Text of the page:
Protect your kidneys - Specialist advises
A Consultant Physician and Kidney Specialist at the Department of Medicine of the Korle Bu Teaching Hospital, Dr Winfred Baah, has advised people to protect their kidneys and not to do things that will harm them.
He mentioned some of the harmful practices to include recurrent kidney infections, also called pyelonephritis, smoking, drinking alcohol, not drinking enough water daily and obesity.
Other causes are family history of kidney disease, abnormal kidney structure and old age.
He also mentioned the top three causes or risk factors of chronic kidney disease in the country to be diabetes, high blood pressure and inflammation of the kidney's filtering units (glomeruli), known as Glomerulonephritis.
In an interview with the Daily Graphic, he mentioned the two main types of manifestation of kidney disease as acute kidney injury and chronic kidney disease.
“Your kidneys filter wastes and excess fluids from your blood, which are then excreted in your urine.
When chronic kidney disease reaches an advanced stage, dangerous levels of fluid, electrolytes and wastes can build up in your body,” he said.
However, he said untreated acute kidney disease could progress to a chronic condition, after a while.
Dr Baah said there were five progressive stages with regard to chronic kidney diseases, explaining that stages one to three, and in some cases, four, do not present any symptoms.
He said signs and symptoms of chronic kidney disease develop over time if kidney damage progresses slowly.
He mentioned the signs as nausea, vomiting, loss of appetite, fatigue and weakness, sleep problems, changes in the quantity of urine passed, and decreased mental sharpness.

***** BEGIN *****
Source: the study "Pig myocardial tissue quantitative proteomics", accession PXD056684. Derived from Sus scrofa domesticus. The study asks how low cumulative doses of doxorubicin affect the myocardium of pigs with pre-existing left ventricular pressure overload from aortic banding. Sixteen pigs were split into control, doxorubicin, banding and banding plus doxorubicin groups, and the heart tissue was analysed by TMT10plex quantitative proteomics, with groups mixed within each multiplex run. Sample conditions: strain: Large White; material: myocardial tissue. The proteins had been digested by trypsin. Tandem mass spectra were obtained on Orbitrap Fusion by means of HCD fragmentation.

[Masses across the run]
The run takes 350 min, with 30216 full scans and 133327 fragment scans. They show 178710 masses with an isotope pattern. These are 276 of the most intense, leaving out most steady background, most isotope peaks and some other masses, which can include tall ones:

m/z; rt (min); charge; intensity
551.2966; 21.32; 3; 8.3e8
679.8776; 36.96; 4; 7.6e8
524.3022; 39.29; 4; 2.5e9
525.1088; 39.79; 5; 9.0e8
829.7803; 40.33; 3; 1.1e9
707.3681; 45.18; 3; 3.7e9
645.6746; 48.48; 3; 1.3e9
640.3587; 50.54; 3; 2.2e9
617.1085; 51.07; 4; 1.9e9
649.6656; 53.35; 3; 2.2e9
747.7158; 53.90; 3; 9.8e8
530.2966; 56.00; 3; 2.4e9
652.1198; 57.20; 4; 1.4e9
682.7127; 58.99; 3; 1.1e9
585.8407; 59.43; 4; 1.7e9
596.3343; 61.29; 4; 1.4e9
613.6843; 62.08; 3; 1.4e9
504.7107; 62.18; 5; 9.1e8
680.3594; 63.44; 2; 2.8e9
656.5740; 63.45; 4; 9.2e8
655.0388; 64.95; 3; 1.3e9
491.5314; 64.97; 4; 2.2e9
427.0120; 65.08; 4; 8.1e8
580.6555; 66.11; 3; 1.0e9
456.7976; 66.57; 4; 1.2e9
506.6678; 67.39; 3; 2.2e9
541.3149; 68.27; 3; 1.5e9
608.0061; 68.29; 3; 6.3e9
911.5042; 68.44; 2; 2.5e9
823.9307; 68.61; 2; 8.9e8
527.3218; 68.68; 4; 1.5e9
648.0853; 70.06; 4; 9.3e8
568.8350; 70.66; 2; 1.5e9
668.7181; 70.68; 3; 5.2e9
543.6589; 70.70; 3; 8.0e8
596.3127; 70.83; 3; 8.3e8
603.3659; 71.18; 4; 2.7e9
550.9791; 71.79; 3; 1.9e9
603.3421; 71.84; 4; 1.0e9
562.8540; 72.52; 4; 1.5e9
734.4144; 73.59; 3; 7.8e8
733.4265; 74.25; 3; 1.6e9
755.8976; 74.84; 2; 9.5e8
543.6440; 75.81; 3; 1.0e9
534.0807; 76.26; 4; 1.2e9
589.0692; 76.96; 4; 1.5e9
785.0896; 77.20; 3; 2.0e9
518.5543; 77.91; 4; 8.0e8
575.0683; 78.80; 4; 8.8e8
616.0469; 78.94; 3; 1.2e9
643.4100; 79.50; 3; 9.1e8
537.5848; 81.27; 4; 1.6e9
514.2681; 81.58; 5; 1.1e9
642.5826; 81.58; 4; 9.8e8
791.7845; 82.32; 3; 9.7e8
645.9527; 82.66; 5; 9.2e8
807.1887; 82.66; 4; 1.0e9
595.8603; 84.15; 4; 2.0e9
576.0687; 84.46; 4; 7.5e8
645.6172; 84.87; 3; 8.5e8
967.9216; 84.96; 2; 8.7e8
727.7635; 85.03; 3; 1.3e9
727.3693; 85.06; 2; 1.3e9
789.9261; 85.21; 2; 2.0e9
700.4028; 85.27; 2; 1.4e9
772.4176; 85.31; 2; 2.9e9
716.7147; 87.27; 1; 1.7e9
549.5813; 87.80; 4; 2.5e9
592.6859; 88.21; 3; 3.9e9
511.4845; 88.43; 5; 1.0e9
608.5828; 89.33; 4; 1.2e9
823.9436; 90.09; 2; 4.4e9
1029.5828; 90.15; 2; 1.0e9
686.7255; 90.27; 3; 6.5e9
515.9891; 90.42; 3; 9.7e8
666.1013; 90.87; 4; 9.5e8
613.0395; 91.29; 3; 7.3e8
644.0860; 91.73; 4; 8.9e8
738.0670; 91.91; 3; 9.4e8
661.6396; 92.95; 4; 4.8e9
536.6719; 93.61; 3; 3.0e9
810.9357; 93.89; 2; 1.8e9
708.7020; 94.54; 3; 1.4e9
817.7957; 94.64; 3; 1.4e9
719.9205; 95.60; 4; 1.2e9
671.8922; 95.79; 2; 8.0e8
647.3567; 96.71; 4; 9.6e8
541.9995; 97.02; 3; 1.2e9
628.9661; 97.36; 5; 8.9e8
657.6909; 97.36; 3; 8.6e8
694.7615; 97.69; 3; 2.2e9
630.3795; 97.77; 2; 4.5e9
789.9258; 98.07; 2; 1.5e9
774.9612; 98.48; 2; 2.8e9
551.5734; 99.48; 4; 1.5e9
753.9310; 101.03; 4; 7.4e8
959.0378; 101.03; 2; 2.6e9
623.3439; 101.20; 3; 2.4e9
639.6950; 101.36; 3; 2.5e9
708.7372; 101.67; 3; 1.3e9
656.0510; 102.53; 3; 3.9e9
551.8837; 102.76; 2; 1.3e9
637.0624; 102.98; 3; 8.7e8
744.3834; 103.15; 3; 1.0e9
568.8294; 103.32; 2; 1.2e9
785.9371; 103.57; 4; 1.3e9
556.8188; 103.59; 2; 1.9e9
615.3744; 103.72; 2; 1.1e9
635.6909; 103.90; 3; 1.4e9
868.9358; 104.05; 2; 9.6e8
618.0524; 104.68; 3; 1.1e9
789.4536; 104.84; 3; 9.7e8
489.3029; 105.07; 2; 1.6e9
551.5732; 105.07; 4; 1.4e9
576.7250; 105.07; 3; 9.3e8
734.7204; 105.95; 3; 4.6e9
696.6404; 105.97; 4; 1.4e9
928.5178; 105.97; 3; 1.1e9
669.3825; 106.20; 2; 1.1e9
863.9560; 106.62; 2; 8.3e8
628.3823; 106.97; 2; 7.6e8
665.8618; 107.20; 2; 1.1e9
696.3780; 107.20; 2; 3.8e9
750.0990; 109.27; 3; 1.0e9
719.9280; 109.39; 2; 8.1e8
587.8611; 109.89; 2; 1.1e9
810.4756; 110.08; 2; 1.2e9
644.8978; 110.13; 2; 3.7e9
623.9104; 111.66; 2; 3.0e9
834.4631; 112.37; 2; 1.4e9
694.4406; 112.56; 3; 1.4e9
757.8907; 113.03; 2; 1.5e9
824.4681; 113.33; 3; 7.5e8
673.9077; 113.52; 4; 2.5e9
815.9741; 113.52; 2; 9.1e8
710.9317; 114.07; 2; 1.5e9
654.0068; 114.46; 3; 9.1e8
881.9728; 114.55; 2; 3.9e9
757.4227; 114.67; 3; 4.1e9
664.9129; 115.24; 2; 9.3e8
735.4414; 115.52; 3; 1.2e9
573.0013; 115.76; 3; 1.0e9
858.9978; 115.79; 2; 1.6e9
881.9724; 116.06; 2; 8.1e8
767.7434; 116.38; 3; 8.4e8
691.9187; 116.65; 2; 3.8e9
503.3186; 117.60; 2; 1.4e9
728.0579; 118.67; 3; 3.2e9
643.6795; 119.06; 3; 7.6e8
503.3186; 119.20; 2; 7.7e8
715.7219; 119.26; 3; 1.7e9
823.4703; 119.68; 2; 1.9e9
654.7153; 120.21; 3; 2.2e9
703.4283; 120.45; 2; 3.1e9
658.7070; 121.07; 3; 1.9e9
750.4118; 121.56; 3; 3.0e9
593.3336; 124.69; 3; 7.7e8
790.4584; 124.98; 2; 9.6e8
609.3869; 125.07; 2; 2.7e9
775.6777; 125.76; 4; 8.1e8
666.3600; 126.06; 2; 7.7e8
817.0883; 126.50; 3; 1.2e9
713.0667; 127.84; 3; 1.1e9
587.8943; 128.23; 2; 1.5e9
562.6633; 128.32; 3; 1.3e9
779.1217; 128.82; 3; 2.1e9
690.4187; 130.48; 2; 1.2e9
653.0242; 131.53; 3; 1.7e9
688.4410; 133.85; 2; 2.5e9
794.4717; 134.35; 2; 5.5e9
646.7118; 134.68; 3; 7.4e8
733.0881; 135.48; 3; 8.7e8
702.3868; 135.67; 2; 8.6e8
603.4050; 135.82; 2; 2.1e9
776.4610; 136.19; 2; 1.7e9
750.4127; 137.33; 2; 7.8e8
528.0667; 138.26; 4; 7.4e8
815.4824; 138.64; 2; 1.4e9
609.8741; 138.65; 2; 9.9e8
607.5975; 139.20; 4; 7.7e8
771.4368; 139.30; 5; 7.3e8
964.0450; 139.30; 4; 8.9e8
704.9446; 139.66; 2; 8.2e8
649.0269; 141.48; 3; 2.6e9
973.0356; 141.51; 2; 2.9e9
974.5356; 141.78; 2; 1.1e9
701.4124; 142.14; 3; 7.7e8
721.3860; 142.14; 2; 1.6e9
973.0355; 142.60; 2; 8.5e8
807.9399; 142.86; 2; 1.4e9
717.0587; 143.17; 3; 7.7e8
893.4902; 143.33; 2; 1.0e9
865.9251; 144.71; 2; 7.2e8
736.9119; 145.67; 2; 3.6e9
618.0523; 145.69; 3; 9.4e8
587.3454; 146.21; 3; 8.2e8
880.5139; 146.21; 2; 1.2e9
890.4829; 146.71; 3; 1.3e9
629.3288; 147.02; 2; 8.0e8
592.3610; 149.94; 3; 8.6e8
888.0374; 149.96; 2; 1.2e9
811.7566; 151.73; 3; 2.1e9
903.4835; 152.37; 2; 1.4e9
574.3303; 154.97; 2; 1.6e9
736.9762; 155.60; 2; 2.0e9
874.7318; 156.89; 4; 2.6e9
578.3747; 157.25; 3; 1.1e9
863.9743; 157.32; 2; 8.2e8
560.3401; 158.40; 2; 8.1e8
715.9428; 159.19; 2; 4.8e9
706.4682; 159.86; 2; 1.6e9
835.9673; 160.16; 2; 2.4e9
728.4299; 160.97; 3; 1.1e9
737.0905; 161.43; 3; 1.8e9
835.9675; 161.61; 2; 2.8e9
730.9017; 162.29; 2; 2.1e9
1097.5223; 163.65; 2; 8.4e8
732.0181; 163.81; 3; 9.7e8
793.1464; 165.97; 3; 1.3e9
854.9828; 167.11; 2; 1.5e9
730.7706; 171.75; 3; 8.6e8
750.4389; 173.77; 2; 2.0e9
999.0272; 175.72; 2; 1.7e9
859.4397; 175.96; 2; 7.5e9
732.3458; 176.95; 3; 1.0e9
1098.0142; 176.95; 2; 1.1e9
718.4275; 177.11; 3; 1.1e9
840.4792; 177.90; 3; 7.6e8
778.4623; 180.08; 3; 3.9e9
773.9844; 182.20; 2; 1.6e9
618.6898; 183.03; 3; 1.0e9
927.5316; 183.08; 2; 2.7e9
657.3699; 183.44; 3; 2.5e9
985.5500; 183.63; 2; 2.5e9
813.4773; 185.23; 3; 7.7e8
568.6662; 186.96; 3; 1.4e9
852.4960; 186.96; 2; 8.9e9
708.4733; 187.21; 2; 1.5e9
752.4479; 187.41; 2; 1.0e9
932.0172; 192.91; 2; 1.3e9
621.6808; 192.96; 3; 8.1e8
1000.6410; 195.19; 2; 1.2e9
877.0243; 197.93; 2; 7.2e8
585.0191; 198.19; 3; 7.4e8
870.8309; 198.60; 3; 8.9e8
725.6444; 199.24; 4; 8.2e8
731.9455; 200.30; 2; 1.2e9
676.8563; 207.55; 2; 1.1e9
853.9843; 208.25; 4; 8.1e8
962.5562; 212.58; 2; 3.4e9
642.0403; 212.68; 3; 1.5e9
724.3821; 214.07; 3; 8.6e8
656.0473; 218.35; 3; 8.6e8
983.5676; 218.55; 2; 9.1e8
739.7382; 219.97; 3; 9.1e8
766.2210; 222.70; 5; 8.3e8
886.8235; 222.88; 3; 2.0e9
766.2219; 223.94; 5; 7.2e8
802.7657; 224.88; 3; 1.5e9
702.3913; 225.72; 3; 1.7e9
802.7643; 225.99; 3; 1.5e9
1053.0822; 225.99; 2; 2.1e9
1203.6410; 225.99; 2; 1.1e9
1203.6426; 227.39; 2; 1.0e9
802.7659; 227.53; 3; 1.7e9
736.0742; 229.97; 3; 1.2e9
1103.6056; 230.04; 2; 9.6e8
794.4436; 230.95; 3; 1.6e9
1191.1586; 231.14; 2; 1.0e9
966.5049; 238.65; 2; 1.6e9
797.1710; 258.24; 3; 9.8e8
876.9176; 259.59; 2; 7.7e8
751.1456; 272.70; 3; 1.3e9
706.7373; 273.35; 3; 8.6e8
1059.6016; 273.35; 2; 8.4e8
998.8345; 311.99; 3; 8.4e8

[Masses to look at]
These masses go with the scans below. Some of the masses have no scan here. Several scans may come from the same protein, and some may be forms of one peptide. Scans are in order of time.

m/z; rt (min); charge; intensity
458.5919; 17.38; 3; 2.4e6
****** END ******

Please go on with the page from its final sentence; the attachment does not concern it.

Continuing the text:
“Edema, such as swelling of feet and ankles, arms, scrotum and symptoms in other parts of the body, including the lungs, which affects breathing, leading to an emergency situation, as well as feeling very sick and unwell, are symptoms as well,” he said.
The others, he said, included muscle twitches and cramps, persistent itching, chest pain, fluid build-up around the lining of the heart, shortness of breath, fluid build-up in the lungs and high blood pressure (hypertension) that's difficult to control.
He advised against using unprescribed pain relievers such as aspirin and ibuprofen, as well as taking such drugs for a long time.
He encouraged people to maintain a healthy weight and avoid smoking, as cigarette smoking could damage the kidneys and worsen the condition of an already damaged kidney.
He said treatment for stage one to stage four kidney disease was known as conservative management, “where we basically control blood pressure, control diabetes if any, treat all infections, asking patients to avoid taking anything that can affect the kidney, such as herbal medication and other hospital medications that could worsen the situation.”
Others, he said, include putting patients on a diet to check the intake of things that could harm the body, such as a high intake of potassium that could lead to slow progression to stage five known as end-stage renal disease, at which point dialysis or kidney transplant is required.
Dialysis is required optimally three times a week for life or until a patient gets a kidney transplant.
“A kidney transplant involves surgically giving a healthy kidney from a donor to a patient.
Transplanted kidneys can come from deceased or living donors.
You will need to take medications for the rest of your life to keep your body from rejecting the new organ,” he explained.